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ETFs: The Right Product For The Job?

Written by Rebecca Hampson

 –  February 22, 2013

 

Sleep adds: “We started ‘blending’ (passive and active) products eight years ago and we started diversifying away from ETFs when Vanguard came to London four years ago. This is when we looked at the tracker industry, but the problem for the tracker industry is that they have no marketing budget so not enough people know they are out there.”

“There is a lot of bravado from people saying they like being able to trade intraday, but the reality is the opposite. Long term investors put stuff away for five to seven years.”

According to Sleep, until recently the FTSE AllShare tracker was 10 bps and the cheapest ETF was the iShares Ftse Allshare at 40 bps. You may not pay stamp duty on the ETF as you do on tracker, but while the first year cost on the tracker is 60bps and then 10bps thereafter, the ETF is 40bps every year.

“ETFs are good for short term trading,” Sleep says. “But, for anything longer than 18 months, a tracker is better.”

Part of the firm’s core principles—that the investment process is the same whether you have £5,000 (€5,731) or £5 million (€5.7 million)—has led them to look for the best way to access markets. It has prompted them to use smart beta.

Sleep says: “We like it and we use it. There are inefficiencies in the indexes and this offers an opportunity for investors to get away from a cap-weighted indices. It is then up to the investor to choose what type of smart beta they want.”

Despite this, both Stewart and Sleep are keen to impress that they always return to the core principles of the business.

Stewart says: “We are trying to get away from the idea that if you are poor, you don’t get the best service. There will, of course, be variations and differences from client to client though,” says Stewart. “The whole aim of the business has been to provide investment portfolios which are straight forward that people can see and understand.”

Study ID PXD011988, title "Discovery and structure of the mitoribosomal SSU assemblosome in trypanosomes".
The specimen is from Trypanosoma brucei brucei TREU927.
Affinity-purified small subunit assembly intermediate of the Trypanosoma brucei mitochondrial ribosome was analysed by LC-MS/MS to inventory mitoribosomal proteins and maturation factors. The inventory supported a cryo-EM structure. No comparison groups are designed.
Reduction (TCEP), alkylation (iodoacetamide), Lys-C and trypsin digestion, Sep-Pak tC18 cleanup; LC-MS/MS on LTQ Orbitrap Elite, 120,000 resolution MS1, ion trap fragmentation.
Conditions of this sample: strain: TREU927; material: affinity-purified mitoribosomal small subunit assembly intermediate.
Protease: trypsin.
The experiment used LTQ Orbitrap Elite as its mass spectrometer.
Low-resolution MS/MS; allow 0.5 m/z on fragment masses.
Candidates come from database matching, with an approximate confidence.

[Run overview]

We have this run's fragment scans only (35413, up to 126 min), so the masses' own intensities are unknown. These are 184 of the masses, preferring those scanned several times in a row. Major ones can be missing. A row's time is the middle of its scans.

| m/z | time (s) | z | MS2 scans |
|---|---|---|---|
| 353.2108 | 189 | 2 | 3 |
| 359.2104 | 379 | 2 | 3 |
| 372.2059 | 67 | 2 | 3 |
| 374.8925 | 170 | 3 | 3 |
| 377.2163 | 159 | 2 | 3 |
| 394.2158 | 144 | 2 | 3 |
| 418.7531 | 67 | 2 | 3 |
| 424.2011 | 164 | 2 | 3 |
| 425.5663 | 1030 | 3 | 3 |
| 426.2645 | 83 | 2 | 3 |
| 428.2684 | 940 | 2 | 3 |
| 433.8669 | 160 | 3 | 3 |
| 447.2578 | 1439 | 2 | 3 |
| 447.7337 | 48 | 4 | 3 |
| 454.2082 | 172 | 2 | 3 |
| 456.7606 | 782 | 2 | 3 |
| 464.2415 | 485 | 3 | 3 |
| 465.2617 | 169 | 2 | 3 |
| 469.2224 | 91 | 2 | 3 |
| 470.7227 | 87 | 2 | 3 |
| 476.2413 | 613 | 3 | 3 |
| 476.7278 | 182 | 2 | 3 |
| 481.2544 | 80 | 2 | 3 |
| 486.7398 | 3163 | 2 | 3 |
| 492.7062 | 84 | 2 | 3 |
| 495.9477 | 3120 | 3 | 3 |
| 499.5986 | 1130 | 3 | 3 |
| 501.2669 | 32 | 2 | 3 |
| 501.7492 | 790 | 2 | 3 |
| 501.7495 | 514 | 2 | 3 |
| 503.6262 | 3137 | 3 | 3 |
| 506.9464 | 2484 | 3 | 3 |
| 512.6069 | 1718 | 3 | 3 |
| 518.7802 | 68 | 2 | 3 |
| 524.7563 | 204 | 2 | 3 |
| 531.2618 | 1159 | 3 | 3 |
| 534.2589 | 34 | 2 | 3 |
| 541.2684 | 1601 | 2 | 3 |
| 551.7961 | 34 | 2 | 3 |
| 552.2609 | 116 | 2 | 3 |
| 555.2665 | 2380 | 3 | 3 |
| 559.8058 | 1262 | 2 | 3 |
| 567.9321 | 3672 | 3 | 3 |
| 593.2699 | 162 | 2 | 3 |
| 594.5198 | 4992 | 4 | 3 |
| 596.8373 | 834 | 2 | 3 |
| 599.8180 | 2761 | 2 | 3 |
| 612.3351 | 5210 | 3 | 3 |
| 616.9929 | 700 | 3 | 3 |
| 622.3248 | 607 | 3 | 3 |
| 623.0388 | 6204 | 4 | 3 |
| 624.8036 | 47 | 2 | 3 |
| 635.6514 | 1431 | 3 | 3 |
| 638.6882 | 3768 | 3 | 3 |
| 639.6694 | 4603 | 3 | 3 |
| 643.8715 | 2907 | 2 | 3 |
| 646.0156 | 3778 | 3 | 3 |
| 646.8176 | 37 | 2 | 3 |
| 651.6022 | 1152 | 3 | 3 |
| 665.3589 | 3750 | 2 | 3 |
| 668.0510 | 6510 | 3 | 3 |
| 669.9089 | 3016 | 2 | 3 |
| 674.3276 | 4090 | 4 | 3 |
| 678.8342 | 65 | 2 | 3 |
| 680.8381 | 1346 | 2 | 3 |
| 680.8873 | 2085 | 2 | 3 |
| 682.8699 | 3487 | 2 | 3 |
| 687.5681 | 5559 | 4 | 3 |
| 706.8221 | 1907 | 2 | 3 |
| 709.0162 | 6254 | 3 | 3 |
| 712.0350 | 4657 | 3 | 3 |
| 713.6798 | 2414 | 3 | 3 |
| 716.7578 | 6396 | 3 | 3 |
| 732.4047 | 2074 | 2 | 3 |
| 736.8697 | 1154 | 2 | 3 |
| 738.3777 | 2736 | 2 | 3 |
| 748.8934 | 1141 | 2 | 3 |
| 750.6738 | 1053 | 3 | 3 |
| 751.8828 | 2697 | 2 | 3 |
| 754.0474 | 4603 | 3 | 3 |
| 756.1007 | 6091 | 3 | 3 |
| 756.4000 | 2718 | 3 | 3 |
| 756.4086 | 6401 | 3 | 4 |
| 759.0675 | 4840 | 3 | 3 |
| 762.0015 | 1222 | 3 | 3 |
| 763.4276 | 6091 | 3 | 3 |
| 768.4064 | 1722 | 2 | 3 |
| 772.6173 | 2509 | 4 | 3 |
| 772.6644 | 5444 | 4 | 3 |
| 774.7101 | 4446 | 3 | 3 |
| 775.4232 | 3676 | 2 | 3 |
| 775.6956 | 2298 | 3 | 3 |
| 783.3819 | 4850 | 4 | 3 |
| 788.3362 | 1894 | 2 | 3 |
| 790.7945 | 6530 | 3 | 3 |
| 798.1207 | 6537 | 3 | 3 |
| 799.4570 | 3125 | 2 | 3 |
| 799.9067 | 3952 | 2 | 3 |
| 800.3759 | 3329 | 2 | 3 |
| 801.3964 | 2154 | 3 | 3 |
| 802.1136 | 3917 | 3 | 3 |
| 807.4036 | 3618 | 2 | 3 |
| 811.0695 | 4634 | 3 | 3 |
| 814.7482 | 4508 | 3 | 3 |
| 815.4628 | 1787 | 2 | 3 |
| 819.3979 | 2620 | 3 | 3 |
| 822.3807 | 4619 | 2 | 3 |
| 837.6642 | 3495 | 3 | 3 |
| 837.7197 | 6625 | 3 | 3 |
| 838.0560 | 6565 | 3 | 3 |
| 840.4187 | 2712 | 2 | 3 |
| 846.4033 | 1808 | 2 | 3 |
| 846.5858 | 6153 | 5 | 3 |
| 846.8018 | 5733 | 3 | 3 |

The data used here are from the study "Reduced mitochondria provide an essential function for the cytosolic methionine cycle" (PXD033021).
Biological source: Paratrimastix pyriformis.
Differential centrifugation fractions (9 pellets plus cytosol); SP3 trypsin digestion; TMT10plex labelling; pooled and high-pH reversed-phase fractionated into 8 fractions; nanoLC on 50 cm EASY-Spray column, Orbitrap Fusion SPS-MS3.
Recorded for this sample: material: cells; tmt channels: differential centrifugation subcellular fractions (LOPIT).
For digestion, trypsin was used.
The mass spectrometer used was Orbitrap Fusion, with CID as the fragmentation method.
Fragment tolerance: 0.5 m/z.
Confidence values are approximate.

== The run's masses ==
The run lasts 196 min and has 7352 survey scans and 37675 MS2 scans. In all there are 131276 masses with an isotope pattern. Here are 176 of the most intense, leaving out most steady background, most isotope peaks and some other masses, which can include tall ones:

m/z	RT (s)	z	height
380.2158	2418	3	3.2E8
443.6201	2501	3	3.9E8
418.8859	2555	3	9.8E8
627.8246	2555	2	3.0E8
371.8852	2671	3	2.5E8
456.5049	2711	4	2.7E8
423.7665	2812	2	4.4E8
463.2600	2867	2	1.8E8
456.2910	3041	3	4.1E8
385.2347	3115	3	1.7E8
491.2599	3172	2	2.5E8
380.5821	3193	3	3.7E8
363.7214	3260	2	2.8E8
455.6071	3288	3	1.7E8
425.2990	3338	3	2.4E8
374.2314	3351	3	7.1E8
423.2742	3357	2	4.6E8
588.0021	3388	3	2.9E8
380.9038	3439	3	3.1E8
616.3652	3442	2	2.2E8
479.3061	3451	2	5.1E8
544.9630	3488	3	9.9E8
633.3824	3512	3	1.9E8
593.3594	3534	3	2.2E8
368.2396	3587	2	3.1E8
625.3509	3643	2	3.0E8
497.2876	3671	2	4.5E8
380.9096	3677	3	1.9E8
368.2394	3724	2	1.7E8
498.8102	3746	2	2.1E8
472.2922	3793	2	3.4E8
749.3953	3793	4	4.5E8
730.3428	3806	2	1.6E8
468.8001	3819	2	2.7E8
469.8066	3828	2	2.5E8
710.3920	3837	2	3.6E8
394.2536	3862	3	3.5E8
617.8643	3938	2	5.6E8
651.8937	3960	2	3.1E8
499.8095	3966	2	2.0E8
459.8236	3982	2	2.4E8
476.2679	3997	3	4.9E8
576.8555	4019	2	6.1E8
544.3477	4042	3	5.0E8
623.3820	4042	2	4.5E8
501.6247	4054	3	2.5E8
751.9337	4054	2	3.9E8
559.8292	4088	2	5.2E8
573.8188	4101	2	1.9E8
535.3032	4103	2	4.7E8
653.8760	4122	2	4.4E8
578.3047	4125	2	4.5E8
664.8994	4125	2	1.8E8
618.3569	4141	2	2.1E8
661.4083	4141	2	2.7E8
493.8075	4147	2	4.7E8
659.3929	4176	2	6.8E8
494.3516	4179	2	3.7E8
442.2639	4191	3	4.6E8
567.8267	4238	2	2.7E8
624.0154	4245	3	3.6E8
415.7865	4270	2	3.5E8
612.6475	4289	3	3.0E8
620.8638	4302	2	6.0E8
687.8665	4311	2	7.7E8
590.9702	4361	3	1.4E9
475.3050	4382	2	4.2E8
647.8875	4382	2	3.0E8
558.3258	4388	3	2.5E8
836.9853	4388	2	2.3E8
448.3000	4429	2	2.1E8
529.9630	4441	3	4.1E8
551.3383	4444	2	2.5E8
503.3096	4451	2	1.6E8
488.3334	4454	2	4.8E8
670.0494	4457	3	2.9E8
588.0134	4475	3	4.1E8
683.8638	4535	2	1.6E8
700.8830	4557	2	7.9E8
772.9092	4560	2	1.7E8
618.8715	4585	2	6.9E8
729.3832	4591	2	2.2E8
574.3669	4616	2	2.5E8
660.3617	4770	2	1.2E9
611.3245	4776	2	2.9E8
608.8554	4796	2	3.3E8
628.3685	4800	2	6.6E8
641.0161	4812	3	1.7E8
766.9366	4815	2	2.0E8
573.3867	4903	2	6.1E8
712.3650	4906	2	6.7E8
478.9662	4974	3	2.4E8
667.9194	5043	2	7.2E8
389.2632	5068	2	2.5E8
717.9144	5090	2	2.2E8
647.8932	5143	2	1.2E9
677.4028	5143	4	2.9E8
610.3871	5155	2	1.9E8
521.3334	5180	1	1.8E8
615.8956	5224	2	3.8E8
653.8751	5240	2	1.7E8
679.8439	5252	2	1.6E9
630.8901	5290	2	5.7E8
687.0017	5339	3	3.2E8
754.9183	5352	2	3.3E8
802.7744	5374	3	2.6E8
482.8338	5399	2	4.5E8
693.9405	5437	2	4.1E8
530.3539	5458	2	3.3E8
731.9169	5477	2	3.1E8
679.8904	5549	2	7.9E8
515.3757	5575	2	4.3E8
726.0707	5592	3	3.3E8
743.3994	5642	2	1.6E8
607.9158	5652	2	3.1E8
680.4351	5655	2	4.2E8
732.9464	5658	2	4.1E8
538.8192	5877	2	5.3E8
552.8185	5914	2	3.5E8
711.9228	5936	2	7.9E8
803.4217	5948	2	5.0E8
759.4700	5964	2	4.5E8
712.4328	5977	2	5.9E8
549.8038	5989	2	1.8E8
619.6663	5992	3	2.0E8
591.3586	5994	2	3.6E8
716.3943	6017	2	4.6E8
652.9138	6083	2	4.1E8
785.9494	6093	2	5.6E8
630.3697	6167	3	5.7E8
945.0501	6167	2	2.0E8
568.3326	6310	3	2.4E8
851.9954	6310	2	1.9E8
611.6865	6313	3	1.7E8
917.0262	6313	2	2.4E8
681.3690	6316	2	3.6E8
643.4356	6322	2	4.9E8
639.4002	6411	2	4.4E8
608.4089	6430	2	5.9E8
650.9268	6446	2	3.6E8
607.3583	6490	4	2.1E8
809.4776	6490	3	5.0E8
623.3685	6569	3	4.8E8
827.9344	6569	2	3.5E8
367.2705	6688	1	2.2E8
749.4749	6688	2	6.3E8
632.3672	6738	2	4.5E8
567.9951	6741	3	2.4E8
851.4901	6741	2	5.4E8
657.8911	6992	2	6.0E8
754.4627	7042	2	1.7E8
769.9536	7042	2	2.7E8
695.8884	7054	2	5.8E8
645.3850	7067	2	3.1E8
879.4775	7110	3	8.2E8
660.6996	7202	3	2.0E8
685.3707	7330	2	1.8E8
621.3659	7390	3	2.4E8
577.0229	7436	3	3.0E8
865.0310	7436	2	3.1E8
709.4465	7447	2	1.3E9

In order to provide the best service, the firm collaborates with Chicago-based investment advisor firm Ibbotson for all its long-term-view (portfolio) work, they attend regular board meetings. The teams constantly review their strategic asset allocation portfolio and run a quarterly tactical asset allocation meeting with a board of independent advisers who have particular expertise in a certain area—this also includes Ibbotson.

They are more hands on with short-term asset allocation and have a day-to-day portfolio management team—and this is where they feel they add value.

“We are able to make changes as we go along so there is no heavy re-weighting or violent movements. It helps in reducing the risk and lowering costs,” Sleep says.

However, Stewart credits 7IM’s success with following three simple rules: “Rule one, don’t lose the stock. Rule two, refer to rule one. Rule three, try and grow it over time.

“Our task is to be as steady and sturdy as possible. It means that if you are a lower growth world, we have to look at every item and try to work out where we can lower costs,” says Stewart.

He adds: “When we want to be more aggressive, it is done in terms of asset allocation rather than taking bigger bets overall. We can be accused of being a bit dull, slow and steady. You can add sex and violence later if that is what you want.”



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